Often people say that classical music — instrumental music — is abstract, and therefore not easy to understand. Thus, as one commenter said a few days ago, it can’t be compared to baseball and movies, which aren’t abstract, and therefore are things that people can readily understand. To understand classical music, by contrast, takes education. And preparation.
I think that in past generations orchestral music wasn’t considered at all abstract. Certainly in Mozart’s time, people followed it easily, applauding the moment they heard something they liked. There are stories from the early 19th century of audiences — when Beethoven’s symphonies began to be played with anything like regularity — crying out in wonder when they heard passages that amazed them.And, in past generations, top-rank classical artists used to make up stories that they thought the great instrumental works they played would tell. And the audience did, too. For a wonderfully (and famous) example, look at the passage about Beethoven’s Fifth in E.M. Forster’s novel Howard’s End, in which a family goes to hear an orchestra concert, most of them 20 or younger. One of them makes up a fabulous scenario for the Beethoven symphony. Forster doesn’t write as if this was anything unusual. (And also as if the young age of the audience — plus the way they applaud after every movement — weren’t unusual either. He wrote this in 1904.)So in my view the idea that instrumental works are abstract, and thus need training and preparation to understand, isn’t true.
[The commenter talked about Hanslick, the 19th century critic, talking about instrumental works as abstract, but that wouldn’t have been anything like a universal view in his time. I think we need to see his thoughts about that against the background, first, of Brahms vs. Wagner. Hanslick was emphatically on Brahms’s side, and in fact fanned the flames of the conflict, making it maybe greater than it was. Wagner had thrown out the old forms, and Hanslick, defending them, elevated them to lofty heights they may never have occupied before. And the second piece of background here is the ongoing battle, in the 19th century, between classical music — understood as Beethoven, Mozart, Haydn, Mendelssohn, Schumann — versus popular music, understood as opera, especially Rossini. Plus concerts by virtuosi. One way of drawing the distinction was by elevating classical music to a superhuman plane. Hence the talk of abstraction.]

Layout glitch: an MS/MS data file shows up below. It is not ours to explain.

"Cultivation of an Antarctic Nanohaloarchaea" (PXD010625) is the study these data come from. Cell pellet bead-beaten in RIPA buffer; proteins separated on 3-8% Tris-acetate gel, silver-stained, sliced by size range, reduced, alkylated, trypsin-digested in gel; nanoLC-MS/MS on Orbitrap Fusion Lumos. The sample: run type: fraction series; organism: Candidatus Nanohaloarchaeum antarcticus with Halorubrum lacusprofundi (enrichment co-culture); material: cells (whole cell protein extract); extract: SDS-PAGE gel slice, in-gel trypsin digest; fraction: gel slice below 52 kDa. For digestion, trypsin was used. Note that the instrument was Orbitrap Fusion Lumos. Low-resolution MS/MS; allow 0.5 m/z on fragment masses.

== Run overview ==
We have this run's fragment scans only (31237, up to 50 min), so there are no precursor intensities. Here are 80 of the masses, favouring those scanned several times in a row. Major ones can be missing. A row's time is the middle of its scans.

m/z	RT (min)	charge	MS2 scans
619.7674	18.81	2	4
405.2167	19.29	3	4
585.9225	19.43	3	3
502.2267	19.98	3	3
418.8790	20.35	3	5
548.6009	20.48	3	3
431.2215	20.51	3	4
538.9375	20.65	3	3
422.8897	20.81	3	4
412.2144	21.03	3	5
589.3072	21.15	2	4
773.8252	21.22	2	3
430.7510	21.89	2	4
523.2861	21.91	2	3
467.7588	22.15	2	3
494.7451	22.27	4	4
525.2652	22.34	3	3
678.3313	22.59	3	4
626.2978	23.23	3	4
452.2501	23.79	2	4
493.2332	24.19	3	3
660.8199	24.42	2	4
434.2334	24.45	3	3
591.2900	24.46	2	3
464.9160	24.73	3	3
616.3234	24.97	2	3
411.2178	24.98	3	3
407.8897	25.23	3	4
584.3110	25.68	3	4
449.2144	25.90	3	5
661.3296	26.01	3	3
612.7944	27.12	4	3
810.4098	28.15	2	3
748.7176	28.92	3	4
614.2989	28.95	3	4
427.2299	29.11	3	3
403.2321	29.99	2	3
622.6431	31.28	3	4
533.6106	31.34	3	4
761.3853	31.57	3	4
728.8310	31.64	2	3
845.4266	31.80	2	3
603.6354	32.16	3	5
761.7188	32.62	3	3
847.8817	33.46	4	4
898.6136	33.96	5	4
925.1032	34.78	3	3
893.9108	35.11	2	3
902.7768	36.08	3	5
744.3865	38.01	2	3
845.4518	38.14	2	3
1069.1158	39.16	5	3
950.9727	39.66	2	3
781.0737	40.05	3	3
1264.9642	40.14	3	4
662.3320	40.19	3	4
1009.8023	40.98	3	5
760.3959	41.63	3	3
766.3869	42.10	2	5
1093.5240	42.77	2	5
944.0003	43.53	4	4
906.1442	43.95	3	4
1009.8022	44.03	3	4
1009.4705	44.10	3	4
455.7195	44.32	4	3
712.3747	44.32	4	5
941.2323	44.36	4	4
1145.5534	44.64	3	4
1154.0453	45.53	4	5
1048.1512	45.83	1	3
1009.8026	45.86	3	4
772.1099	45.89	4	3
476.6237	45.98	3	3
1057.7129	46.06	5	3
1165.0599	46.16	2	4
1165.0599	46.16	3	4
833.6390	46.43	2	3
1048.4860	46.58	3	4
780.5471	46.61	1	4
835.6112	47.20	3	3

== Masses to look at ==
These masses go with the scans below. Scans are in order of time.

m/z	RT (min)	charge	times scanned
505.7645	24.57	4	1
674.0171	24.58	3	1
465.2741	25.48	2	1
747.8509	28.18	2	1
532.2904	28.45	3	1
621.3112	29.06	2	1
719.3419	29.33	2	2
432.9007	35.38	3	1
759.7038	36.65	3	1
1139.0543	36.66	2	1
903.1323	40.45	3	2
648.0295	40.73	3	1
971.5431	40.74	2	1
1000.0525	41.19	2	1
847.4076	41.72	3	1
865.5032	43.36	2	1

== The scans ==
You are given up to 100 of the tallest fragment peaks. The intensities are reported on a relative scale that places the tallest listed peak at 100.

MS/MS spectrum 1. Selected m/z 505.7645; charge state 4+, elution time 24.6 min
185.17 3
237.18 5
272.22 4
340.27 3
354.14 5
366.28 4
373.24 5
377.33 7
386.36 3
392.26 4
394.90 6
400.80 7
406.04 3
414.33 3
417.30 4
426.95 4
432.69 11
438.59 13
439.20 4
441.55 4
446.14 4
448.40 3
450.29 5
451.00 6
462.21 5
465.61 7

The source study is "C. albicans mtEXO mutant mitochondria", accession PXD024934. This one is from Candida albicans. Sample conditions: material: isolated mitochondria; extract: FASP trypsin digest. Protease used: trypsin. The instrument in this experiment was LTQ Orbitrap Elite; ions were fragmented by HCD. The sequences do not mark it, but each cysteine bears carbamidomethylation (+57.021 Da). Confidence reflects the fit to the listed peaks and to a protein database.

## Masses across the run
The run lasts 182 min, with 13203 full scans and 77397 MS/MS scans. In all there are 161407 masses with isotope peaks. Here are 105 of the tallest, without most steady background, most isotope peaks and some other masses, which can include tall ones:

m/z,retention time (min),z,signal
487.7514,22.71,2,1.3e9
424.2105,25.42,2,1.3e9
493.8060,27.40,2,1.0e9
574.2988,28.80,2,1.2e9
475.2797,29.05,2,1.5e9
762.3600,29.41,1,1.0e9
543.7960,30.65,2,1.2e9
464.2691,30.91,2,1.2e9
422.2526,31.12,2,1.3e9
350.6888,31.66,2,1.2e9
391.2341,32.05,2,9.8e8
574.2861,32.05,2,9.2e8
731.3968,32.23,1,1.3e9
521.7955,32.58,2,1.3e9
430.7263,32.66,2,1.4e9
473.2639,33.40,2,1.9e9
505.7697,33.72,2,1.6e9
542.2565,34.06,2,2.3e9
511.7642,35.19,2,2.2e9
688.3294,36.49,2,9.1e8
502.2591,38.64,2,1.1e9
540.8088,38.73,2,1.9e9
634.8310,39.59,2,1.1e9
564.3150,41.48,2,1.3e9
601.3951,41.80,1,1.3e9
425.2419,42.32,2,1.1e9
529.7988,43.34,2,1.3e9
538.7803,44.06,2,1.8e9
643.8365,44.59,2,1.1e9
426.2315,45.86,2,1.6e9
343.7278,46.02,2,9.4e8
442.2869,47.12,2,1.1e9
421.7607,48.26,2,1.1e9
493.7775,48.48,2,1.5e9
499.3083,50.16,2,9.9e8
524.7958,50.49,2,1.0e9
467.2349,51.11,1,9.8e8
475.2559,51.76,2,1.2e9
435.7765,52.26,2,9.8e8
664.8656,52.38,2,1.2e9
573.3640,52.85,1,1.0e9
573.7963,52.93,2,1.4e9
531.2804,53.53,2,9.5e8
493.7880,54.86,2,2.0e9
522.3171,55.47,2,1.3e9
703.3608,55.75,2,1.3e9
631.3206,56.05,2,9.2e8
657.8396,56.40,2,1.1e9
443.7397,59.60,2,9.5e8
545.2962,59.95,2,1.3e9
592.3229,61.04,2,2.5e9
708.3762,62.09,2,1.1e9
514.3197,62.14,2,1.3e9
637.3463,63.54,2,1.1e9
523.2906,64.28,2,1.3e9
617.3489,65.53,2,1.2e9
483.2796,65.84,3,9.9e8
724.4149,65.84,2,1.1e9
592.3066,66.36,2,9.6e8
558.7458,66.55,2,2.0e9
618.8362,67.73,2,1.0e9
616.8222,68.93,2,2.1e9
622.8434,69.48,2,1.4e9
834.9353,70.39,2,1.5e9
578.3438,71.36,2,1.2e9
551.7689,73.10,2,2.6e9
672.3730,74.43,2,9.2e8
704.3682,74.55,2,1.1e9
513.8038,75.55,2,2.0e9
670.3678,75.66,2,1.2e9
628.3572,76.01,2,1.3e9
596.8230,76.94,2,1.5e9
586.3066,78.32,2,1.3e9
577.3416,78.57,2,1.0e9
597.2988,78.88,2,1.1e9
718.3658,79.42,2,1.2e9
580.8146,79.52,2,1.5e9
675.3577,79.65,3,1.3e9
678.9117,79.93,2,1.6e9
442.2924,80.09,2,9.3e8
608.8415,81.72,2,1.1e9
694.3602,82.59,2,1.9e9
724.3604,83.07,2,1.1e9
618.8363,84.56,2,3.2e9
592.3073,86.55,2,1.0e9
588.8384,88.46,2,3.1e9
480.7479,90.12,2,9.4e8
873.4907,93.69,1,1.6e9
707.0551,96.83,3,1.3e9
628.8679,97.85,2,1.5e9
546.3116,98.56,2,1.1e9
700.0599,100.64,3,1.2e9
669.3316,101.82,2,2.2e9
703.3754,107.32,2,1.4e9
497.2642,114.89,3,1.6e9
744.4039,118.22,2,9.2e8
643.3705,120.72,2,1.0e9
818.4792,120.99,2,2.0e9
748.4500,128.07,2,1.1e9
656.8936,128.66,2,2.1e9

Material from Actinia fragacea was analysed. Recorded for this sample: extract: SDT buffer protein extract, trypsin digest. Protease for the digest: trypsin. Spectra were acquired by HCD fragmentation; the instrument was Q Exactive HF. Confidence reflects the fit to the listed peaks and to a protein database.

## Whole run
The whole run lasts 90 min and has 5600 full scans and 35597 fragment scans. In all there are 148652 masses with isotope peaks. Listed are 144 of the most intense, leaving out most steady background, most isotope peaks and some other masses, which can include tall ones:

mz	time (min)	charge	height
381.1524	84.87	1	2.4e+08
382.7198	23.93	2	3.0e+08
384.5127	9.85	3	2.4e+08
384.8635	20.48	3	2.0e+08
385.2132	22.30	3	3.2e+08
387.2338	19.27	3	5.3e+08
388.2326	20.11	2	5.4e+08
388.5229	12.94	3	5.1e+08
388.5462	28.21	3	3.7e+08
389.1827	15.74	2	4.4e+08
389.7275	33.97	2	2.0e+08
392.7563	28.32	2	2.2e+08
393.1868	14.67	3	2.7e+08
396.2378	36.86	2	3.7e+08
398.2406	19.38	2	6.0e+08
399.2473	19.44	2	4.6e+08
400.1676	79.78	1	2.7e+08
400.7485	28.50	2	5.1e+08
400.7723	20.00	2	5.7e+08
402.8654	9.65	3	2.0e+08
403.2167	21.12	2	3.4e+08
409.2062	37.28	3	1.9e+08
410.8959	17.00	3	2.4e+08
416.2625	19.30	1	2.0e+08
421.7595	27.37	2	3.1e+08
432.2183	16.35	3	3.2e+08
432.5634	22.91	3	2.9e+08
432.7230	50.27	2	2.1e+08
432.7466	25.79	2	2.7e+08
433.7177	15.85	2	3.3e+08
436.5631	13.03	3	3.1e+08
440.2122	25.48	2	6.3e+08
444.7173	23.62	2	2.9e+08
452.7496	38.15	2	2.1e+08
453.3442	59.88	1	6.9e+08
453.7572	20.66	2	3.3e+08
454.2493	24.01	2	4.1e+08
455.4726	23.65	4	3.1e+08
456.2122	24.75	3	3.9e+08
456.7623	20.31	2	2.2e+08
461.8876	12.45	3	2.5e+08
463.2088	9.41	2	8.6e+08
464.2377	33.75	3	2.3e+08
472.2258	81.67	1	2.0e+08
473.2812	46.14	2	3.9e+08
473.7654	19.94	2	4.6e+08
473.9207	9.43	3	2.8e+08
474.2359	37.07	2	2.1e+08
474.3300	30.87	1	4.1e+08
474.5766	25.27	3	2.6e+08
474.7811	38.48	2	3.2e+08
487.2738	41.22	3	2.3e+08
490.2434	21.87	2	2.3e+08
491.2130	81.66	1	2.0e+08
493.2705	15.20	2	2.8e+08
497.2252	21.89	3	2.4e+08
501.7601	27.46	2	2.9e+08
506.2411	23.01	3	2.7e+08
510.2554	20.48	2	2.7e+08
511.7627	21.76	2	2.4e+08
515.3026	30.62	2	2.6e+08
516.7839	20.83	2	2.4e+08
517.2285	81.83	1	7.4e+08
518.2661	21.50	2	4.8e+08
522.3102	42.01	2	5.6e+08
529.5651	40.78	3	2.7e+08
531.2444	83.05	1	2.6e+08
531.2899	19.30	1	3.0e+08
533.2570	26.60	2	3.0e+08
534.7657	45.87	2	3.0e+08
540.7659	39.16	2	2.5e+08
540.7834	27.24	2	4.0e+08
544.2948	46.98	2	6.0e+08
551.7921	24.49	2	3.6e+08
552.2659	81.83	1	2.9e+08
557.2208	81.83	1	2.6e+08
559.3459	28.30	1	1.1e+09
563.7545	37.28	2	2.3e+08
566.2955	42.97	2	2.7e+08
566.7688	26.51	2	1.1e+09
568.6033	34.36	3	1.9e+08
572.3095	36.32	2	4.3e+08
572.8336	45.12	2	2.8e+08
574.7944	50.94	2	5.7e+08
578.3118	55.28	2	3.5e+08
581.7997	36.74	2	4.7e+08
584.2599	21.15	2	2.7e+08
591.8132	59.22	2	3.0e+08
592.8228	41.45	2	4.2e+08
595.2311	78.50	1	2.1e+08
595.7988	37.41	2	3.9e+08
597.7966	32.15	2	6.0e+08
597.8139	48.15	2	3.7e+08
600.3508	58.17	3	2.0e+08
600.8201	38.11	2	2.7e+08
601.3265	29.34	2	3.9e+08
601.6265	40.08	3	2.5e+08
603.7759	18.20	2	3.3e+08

And the belief in this causes problems, I think, by (1) encouraging performances to be abstract, so that people don’t easily grasp them, and (2) encouraging people to believe that classical music is difficult, that they need to learn a lot before they can appreciate. And, most damaging, (3) by encouraging people to feel that they shouldn’t trust their natural reactions to what they hear. Which might well be to make up stories.The classical forms in fact are very simple. Sonata form, which might seem the most difficult (though it can be explained in just a minute or two), is a narrative form, which means that it’s likely to result in pieces which naturally shape themselves into stories.And even its more abstract elements may not be too hard to hear. When I worked with the Pittsburgh Symphony, hosting and helping to program a concert series called Symphony with a Splash, aimed at newcomers to classical music, we did the first movement of Mozart’s Paris Symphony. Mozart wrote a letter to his father about that piece, explaining just what he did to get the audience to applaud (during the music, of course). I told our audience that they were free to applaud anytime they wanted, as soon as they heard something they liked.So they applauded while the piece was going on, and did it often. And the most striking thing was that the applause from one moment to the next changed a lot in its volume and quality. The most vehement applause came at the moment when the recapitulation diverges from the exposition. This was an audience that doesn’t know sonata form. But they could hear that something new was happening. So they understand, on a gut level, one of the supposedly most subtle aspects of sonata form. Which means, I think, that these things are far less abstract and difficult than many of us think.
If I’m right in my historical analysis (in brackets, above), and the idea of classical music as something abstract took hold as something defensive, as a defense for the idea that classical music (or some forms of it) were superior to other kinds of music, then it would make a lot of sense — sad as it is — that these ideas have such currency today. People fall back on them to defend classical music’s unpopularity.
Think of symphonic movie scores. Everyone can follow them, can tell you when the music changes mood, and what the changes are. Why can’t they do the same in Beethoven or Richard Strauss?